Our recent article about the benefits of Veterans Administration mortgages (VA mortgages) listed a number of reasons veterans find it easier to get approval for home loans than most people. That remains true in the sense that lenders tend to set the bar lower in terms of credit history, down payment requirements (frequently zero) and so on. However, they still expect prospective borrowers to comply with a demanding bureaucracy that's likely to require a high volume of supporting documentation. So here are some tips that could help your application sail through with the minimum of fuss and delay.
Before you do anything else, you need to establish that you are indeed eligible for a VA mortgage. That takes just a minute or two if you click through to the Veterans Administration website, where the criteria are laid out. While you're there, check which documents you're going to need to prove you qualify (for example, a DD Form 214 if you're a veteran, or a letter from your adjutant if you're currently serving). If you're lacking anything, set about getting a copy or a new original straightaway.
Before your mortgage application can begin to be processed, you're going to need a Certificate of Eligibility (COE), and you might as well apply for one of those as soon as you have your supporting documents available. You can do that online through the VA's eBenefits portal or by downloading and completing this form, which you then have to mail in. If you're a surviving spouse of a veteran, and you haven't remarried, you need this other form.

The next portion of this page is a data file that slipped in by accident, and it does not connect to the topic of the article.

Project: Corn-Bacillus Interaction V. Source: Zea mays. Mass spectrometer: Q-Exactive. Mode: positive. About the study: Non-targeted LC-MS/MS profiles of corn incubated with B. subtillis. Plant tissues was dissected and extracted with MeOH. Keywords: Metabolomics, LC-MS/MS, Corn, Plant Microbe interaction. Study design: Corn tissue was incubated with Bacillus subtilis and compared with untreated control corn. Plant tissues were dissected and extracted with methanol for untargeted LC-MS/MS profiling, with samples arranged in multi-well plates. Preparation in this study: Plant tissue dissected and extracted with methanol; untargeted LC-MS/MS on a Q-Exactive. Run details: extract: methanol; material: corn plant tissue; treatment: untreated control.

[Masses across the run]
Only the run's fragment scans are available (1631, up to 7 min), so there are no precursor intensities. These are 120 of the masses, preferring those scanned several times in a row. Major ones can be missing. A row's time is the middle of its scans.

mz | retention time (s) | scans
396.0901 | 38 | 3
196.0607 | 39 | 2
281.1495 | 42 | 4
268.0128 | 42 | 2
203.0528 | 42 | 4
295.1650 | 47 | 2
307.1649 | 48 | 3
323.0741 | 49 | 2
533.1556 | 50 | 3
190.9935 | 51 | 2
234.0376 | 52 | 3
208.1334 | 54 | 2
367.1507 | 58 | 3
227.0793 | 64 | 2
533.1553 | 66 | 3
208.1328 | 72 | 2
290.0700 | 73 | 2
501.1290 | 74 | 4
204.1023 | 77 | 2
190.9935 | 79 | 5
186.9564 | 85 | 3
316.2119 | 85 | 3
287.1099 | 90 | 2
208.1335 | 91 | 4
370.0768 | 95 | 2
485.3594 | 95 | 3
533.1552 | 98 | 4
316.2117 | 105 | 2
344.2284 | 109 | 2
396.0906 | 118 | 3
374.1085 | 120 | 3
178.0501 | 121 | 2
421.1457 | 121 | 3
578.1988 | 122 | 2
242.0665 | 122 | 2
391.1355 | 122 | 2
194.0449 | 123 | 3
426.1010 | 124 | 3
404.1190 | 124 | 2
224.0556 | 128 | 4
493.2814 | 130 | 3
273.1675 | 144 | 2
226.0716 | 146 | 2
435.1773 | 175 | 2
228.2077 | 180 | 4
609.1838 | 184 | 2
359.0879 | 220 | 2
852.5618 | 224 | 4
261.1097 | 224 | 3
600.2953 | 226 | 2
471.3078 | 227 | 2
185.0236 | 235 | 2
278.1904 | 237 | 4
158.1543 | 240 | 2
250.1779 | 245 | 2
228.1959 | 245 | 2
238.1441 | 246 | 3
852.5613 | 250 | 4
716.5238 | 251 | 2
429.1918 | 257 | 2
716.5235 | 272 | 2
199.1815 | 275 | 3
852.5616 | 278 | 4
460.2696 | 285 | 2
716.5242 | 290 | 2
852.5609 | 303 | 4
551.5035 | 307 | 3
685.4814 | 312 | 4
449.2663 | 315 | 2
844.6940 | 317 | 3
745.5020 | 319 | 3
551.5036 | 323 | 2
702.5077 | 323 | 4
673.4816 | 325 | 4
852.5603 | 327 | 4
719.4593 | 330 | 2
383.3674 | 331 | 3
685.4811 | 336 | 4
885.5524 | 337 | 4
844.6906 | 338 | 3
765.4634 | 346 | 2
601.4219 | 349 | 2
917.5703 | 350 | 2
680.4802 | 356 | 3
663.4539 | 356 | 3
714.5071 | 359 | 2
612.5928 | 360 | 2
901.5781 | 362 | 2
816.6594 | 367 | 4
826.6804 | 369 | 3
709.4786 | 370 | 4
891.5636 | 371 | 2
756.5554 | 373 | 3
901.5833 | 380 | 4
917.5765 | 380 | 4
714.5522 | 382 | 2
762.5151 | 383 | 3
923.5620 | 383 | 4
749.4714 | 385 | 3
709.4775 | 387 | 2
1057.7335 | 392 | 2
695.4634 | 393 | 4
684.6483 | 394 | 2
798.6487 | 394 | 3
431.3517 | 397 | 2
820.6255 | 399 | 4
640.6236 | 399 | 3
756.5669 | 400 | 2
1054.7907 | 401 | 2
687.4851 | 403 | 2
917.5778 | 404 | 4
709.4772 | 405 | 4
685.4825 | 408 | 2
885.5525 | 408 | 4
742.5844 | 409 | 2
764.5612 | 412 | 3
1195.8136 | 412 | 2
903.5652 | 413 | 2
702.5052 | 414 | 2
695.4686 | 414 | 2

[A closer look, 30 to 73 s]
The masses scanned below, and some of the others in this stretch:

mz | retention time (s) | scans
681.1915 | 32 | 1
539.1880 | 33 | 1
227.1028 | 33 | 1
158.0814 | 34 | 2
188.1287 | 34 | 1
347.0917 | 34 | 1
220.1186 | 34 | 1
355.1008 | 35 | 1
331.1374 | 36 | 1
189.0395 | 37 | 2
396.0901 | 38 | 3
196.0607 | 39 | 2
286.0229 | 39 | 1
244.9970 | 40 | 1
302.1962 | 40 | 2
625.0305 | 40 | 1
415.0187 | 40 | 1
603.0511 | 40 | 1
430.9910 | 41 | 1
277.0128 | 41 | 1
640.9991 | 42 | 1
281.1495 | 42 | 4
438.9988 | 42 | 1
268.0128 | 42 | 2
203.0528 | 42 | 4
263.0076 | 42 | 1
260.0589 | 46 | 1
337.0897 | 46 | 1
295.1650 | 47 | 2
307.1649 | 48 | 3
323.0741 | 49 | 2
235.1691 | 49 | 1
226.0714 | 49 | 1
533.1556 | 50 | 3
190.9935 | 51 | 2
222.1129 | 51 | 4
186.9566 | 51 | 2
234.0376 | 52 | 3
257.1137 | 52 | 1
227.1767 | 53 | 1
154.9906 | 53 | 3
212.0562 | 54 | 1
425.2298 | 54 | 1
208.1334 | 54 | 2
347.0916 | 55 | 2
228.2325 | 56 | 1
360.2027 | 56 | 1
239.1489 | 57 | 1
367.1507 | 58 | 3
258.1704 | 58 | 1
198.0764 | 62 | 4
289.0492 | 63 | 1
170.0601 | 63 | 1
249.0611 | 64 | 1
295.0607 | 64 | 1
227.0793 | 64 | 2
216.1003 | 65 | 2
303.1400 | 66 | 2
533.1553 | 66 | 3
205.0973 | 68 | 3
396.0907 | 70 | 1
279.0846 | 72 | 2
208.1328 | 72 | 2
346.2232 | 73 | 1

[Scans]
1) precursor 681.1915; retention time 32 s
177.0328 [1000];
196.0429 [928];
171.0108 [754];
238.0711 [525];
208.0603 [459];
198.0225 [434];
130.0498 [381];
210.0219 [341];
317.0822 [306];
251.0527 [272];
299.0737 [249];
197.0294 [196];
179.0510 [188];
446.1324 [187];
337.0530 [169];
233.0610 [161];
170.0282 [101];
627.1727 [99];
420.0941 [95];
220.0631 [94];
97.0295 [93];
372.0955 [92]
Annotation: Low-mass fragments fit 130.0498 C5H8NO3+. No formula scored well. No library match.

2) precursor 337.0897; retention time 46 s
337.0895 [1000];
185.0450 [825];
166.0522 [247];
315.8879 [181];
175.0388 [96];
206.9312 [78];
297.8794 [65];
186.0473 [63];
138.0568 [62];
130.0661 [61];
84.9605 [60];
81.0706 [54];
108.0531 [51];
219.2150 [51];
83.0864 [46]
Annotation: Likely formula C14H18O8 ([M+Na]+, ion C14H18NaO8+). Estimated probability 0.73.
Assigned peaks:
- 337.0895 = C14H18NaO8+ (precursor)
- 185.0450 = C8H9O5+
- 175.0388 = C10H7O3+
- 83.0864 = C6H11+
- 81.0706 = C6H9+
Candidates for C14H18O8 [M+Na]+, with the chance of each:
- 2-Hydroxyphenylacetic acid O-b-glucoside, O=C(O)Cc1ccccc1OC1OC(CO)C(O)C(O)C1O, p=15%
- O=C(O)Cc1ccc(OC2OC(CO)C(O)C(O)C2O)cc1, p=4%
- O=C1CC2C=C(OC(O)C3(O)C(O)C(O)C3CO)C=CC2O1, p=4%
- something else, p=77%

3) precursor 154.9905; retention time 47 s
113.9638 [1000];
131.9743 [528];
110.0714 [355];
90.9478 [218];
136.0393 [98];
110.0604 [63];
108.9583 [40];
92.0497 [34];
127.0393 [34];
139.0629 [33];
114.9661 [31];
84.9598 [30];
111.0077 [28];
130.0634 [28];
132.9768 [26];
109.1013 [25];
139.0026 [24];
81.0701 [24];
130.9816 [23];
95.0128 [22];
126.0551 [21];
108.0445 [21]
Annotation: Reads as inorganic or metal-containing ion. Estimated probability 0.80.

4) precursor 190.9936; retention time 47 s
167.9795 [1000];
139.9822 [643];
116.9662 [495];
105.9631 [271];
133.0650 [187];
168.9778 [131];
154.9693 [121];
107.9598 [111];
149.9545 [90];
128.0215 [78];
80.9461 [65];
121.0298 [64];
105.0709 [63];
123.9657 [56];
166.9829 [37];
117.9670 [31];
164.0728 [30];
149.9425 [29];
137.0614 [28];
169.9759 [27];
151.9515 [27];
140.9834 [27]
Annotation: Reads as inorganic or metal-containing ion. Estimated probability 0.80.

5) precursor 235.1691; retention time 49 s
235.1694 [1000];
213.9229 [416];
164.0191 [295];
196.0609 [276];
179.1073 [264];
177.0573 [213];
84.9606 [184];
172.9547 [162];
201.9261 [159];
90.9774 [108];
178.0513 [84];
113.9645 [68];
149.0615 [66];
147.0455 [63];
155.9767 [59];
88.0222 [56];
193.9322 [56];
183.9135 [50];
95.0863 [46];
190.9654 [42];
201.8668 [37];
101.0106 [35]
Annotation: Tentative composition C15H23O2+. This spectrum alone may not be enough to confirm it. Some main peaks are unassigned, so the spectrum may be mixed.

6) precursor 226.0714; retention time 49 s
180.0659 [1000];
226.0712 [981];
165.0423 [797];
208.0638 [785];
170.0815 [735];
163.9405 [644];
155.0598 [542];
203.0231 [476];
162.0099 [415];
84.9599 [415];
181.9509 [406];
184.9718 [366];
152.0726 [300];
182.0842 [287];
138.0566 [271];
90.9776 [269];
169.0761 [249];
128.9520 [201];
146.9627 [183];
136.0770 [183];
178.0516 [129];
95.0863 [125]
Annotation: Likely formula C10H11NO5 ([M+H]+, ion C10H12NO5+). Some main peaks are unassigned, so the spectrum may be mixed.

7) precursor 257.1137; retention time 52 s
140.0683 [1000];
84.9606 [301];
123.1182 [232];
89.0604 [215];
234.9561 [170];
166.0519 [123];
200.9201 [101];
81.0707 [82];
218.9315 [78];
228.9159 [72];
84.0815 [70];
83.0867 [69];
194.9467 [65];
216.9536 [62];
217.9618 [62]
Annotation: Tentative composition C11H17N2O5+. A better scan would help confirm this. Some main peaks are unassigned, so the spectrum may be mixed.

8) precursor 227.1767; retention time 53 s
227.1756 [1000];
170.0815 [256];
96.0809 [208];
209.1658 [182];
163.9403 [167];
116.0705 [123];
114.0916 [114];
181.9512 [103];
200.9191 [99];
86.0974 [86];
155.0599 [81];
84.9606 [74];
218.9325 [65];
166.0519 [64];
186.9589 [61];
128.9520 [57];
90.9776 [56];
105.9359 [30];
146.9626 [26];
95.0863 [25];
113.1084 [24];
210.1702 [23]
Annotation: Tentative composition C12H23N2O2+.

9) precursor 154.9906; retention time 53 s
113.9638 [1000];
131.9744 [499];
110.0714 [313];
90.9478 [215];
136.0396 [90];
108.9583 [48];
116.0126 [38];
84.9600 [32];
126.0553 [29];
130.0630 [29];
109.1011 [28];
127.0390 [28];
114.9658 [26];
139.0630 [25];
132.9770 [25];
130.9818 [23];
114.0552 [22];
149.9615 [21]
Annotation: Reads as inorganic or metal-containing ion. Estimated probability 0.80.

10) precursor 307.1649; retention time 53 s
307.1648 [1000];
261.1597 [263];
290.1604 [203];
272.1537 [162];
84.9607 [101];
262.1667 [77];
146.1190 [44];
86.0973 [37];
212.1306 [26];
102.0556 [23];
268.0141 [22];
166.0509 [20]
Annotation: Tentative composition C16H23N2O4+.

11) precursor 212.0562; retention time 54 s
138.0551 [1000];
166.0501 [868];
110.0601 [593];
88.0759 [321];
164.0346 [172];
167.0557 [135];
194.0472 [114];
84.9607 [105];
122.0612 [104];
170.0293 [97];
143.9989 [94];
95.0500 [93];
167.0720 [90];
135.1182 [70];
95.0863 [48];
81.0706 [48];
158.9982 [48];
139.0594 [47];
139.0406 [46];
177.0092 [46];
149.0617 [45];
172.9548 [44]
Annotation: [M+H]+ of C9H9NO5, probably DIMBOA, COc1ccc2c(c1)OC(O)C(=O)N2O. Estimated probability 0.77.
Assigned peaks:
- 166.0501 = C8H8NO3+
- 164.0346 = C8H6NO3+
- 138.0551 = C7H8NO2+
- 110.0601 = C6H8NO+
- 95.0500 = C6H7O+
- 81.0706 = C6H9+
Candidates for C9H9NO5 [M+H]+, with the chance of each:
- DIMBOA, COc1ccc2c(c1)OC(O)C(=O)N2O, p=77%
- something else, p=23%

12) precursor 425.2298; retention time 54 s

The federal government isn't going to lend you a cent toward the home you are hoping to buy. All the VA does is guarantee roughly 25 percent of your home loan. So you will be borrowing from a commercial lender, and that lender is going to require from you a pile of forms and supporting documentation to satisfy themselves that you are likely to make payments.
The precise documents you need to produce may vary from lender to lender, but they will all want your COE, and the application form and borrower's certification, which should be given to you for completion. And, at the very least, expect also to provide:
The time to start to get this mound of paperwork together is now. That way, when the moment comes to submit your application, everything will be in place and you won't have to waste time trying to find lost documents or asking for copies. More importantly, if you can supply everything your lender requires up front, the chances of queries and delays are greatly reduced. And by all means add other relevant documents to the pile if you think they might be useful, even if the lender hasn't requested them yet.
It may seem that you have encountered a lender that really doesn't want to lend to you if endless delays, lost paperwork, and an unresponsive bureaucracy are slowing down your mortgage application. If that really is the case, you can always try to find a better lender. But it may also be that right from the start you failed to provide all the documents that were required. Often, it's when queries arise because essential papers are missing that loan applications stall, paperwork gets lost, and borrowers feel they are up a creek without a paddle. You learned in the military to anticipate hazards and counter them through careful preparation. Use that training now.